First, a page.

How to handle
the dreaded barometric pressure headache!
If you've ever had a barometric pressure headache, you know it can be really difficult to deal with. Let's take a quick look at the research that's out there on barometric pressure headache and see if we can limit your pain!
It's been fairly obvious throughout history that weather, and particularly changes in the weather, have an effect on your body. In spite of this long line of weather-sensitive individuals, scientists are still unsure why changes in weather cause headaches and other migraines. There is a theory, however. Changes in pressure cause changes in oxygen levels.
It could be that blood vessels in your head expand or contract to compensate. Changes in the size of your blood vessels is part of the flow of changes that happen when you get a migraine headache. This is also why you may get a headache when flying, hiking, or even travelling to a new location.
A study was done by a group of researchers led by Dr. Galina Mindlin of Jefferson Medical College in Philadelphia with migraineurs and "normal" individuals to compare their reactions to weather. The study found that migraines are indeed more likely when pressure rises, and somewhat more likely when the temperature rises. (Read more about the barometric pressure migraines study here)
Many researchers believe that it's not pressure alone, but a variety of weather factors together that trigger migraine. A study done in 1981 found that during phase 4 weather migraines increased – that's weather with low pressure, the passage of a warm front, high temperature and humidity, and often overcast skies. (Allan S. Nursall and David W. Phillips - Environment Canada)
According to the American National Headache Foundation, weather changes may also cause chemical changes in the body, another factor that triggers migraine. Many believe that the electrical charge of the air may also have something to do with your headaches.
Weather.com now has an "aches and pains" forecast, basically based on dropping pressure, increased humidity and changes or extremes in temperature.
Click here to see if a barometric pressure headache is on the way.
Just enter your zip code or city.
What can I do about Barometric Pressure Headache?
Looking on the bright side, often barometric pressure headache sufferers at least have a little advance warning, especially if there is a predicted weather front moving in, or if you know you're about to go on a trip. Here are a few suggestions for dealing with the pain:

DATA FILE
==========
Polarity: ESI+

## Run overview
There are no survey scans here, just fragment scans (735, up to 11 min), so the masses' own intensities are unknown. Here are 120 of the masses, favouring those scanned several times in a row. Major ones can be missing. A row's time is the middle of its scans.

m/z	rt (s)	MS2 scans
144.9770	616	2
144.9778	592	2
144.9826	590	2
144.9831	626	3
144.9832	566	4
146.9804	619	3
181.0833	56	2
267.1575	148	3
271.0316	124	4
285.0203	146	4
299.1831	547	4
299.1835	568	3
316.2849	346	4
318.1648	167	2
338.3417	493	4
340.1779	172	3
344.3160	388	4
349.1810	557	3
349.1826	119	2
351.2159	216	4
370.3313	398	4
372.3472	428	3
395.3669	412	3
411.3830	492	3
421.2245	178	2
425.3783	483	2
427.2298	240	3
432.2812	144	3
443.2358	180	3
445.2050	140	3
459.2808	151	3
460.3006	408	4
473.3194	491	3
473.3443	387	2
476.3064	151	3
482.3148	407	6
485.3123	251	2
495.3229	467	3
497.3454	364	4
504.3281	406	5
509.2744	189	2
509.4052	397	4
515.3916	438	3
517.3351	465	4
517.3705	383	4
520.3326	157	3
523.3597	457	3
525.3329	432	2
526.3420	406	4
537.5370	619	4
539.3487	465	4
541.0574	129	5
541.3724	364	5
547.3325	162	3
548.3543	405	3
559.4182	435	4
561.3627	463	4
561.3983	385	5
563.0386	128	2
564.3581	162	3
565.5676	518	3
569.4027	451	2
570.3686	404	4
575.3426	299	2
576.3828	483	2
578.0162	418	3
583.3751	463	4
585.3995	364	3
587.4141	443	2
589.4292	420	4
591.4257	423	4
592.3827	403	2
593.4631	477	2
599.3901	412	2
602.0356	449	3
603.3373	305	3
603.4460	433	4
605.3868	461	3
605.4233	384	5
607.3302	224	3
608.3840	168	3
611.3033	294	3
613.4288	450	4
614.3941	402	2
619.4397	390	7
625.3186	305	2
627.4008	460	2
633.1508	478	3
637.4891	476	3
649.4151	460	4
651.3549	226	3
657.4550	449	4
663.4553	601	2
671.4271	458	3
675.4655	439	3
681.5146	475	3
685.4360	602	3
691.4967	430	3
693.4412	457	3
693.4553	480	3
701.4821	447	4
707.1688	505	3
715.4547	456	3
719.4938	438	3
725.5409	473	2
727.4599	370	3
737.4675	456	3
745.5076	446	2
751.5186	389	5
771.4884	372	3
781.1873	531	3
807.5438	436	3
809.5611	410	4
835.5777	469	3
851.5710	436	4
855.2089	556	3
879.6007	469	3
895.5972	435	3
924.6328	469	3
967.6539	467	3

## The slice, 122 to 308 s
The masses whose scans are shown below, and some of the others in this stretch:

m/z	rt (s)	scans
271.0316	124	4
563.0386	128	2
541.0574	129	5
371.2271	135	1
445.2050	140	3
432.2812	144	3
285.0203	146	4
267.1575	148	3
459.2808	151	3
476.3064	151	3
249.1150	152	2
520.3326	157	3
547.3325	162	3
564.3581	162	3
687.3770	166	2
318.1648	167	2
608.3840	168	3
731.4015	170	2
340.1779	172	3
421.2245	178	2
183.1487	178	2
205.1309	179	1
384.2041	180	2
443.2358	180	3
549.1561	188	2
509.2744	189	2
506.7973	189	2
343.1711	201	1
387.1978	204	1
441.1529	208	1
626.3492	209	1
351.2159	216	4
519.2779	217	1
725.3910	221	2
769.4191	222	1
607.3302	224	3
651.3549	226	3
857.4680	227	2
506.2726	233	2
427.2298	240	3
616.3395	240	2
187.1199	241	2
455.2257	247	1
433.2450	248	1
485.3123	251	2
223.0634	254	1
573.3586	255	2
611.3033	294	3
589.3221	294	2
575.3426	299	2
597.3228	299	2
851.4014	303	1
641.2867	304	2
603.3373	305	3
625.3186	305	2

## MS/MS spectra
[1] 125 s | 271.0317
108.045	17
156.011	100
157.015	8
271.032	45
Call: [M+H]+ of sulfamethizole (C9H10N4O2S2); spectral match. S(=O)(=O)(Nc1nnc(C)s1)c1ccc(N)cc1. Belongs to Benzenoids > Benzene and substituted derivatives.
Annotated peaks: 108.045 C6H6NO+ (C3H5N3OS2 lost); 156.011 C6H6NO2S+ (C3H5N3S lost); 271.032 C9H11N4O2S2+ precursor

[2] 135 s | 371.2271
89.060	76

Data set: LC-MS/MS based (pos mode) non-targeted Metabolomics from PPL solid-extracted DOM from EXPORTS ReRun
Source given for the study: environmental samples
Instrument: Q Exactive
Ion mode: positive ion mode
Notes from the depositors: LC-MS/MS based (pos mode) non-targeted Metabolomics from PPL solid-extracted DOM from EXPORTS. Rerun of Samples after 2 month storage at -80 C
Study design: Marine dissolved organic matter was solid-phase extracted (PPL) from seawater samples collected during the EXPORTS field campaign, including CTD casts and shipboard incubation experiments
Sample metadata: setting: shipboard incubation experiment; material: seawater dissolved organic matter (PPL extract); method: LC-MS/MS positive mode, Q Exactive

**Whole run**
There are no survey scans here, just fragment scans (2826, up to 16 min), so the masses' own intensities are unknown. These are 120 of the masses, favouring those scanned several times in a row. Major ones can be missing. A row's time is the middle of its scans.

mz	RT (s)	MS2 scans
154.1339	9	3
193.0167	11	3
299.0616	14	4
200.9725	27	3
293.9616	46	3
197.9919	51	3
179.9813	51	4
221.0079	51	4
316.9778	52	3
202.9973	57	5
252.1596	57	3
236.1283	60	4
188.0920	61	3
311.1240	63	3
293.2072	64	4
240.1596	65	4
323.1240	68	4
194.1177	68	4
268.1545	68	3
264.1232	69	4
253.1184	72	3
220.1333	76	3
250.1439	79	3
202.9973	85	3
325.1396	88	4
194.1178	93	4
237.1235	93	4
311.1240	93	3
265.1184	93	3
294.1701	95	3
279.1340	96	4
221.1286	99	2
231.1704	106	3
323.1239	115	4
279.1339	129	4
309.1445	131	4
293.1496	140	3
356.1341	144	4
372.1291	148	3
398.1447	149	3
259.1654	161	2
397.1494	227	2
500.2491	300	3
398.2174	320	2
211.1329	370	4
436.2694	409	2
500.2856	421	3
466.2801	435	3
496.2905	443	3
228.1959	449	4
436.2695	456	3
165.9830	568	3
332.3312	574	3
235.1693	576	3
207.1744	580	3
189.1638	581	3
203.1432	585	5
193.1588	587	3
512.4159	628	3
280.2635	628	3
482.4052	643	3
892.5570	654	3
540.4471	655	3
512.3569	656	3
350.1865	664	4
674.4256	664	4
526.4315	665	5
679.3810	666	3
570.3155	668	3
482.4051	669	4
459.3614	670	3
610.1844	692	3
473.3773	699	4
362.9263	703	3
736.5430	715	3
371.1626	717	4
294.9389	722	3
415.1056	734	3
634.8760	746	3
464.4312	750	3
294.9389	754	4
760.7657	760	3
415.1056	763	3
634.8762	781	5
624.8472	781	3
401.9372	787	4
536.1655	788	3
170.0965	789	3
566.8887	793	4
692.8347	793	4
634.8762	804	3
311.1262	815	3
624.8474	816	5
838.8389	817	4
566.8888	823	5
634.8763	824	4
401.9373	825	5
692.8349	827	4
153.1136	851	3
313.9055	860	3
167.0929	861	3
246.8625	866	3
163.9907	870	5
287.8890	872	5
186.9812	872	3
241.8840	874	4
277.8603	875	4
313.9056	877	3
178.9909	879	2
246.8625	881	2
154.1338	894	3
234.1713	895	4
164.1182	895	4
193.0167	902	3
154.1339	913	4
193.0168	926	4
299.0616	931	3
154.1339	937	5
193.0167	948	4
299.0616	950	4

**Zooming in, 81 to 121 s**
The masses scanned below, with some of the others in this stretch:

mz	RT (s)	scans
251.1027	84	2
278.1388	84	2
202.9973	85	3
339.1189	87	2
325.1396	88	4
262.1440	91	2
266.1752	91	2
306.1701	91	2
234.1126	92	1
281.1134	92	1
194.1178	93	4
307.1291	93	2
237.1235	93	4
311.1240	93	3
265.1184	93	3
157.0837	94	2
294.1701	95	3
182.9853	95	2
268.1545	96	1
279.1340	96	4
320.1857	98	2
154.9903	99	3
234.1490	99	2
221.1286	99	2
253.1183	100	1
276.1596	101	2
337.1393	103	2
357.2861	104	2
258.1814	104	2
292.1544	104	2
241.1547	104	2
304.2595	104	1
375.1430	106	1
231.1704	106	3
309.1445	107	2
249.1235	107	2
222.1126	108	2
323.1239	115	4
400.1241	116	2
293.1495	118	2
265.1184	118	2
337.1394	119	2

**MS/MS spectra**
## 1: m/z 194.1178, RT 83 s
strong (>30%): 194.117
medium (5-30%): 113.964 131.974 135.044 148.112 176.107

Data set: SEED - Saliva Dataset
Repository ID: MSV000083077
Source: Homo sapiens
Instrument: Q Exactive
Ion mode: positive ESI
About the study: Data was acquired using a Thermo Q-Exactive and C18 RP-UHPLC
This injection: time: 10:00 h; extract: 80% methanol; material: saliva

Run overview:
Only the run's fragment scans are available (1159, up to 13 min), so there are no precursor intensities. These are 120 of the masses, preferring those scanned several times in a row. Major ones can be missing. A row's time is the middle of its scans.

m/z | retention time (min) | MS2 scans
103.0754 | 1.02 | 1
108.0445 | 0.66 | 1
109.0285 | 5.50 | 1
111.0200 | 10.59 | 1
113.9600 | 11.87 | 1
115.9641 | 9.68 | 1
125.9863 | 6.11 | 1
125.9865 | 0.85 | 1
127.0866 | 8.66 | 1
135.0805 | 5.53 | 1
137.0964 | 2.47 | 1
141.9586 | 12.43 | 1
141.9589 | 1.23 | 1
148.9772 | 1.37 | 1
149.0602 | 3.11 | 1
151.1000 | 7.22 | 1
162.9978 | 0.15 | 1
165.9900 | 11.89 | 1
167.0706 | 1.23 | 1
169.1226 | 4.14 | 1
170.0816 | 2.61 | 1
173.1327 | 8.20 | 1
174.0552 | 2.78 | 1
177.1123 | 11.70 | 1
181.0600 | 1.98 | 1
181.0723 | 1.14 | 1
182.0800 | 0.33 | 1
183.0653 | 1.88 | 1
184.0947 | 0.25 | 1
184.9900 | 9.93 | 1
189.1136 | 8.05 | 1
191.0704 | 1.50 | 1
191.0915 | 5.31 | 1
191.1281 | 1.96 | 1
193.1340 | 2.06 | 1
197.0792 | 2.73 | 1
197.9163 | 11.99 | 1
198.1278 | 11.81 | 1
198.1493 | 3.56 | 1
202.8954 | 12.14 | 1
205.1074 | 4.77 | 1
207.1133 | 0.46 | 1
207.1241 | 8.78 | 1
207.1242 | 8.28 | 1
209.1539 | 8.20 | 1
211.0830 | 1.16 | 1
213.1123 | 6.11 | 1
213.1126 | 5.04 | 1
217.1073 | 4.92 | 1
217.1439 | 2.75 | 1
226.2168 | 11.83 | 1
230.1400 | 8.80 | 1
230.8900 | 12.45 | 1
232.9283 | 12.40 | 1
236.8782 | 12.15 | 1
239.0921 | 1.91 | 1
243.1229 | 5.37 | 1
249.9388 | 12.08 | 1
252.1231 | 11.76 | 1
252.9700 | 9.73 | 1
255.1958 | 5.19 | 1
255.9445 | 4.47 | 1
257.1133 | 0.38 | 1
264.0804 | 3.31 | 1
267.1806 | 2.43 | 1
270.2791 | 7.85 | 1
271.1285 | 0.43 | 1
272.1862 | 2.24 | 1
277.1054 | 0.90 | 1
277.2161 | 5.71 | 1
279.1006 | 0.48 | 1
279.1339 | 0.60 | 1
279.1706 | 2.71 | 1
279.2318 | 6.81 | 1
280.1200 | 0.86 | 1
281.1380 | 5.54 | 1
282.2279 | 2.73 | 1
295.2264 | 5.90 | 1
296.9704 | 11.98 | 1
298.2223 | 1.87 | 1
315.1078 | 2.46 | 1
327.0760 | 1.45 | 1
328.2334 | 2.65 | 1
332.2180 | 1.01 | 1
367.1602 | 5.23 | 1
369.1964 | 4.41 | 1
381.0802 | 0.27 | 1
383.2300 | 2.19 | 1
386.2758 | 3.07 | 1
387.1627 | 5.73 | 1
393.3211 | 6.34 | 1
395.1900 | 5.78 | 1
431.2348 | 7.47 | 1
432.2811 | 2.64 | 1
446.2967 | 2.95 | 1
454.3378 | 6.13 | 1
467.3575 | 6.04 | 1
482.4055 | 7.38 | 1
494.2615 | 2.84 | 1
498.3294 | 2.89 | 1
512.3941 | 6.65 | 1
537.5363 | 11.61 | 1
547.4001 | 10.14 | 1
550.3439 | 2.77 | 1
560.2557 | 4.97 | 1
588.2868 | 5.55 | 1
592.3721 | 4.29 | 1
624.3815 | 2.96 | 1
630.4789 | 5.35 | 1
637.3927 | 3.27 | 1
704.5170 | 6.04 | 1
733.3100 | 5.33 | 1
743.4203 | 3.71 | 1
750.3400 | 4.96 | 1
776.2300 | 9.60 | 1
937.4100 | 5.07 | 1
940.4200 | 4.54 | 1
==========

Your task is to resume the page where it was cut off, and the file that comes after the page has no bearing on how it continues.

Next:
1.Keep track of the effects of weather on your headache
If you think pressure changes are a trigger for you, try keeping a diary of weather changes and headache pain. For this you'll want to get a decent barometer (preferably not the cheap ornamental one that you bought at the hardware store or department store). Ideally if you really want to investigate, consider investing in a digital barometer. These are not cheap, but they do tend to give you more accurate, exact readings.
New! I searched high and low for a barometer that would help me connect weather changes with headaches. Click below to see what I finally found...The Digital "Migraine" Barometer
Eric from New Mexico, USA writes:
In short, thanks!
Your little barometer has changed everything for me. I have known for some time that pressure was a trigger for some of my most severe headaches. This little tool has helped me understand that almost *all* of my headaches are weather related. For me it is rapidly falling pressure that does it...
After 30-some years of suffering, this is a rather huge revelation. I have set the barometer to alert me of sharp pressure drops... now I'm training myself to medicate based on the alarm... the difference is *enormous*.
I will be ordering another barometer soon so I can keep on in my
office *and* my bedroom...My hope is that if I can catch the pressure change (and have the barometer literally *wake me up* to take medication) I can avoid the headache all together.
It's amazing what a little understanding (and technology) can do...
2.Talk to your doctor about medications
Your doctor may suggest you take an anti-inflammatory drug such as ibuprofen before you travel or when a headache begins to come on. At least one doctor I know of recommended doubling your normal migraine medication dosages when taking a trip. Obviously you'll want to discuss these options with your doctor. Take along your diary from #1 so that you can show him how your body is reacting to pressure changes.
3.Try an ionizer or humidifier, or get some fresh air
This will not directly solve the pressure problem, but it may help with some weather related headache. Some people find that a walk by a waterfall or river will help. If you don't have easy access or need to lie down indoors (as many with barometric pressure headache or migraine do), try going to a room with a humidifier or ionizer. (Obviously if you're in a humid climate you'll want to avoid adding more moisture to the air!)
4. Check out some of the other medications and remedies on this website and learn something new!
Barometric pressure headache may respond particularly well to certain medications or home remedies.
Barometric pressure headache can be tough to handle. But don't give up! You are an individual, and you may have to keep trying until you find the treatment that helps you kill that barometric pressure headache...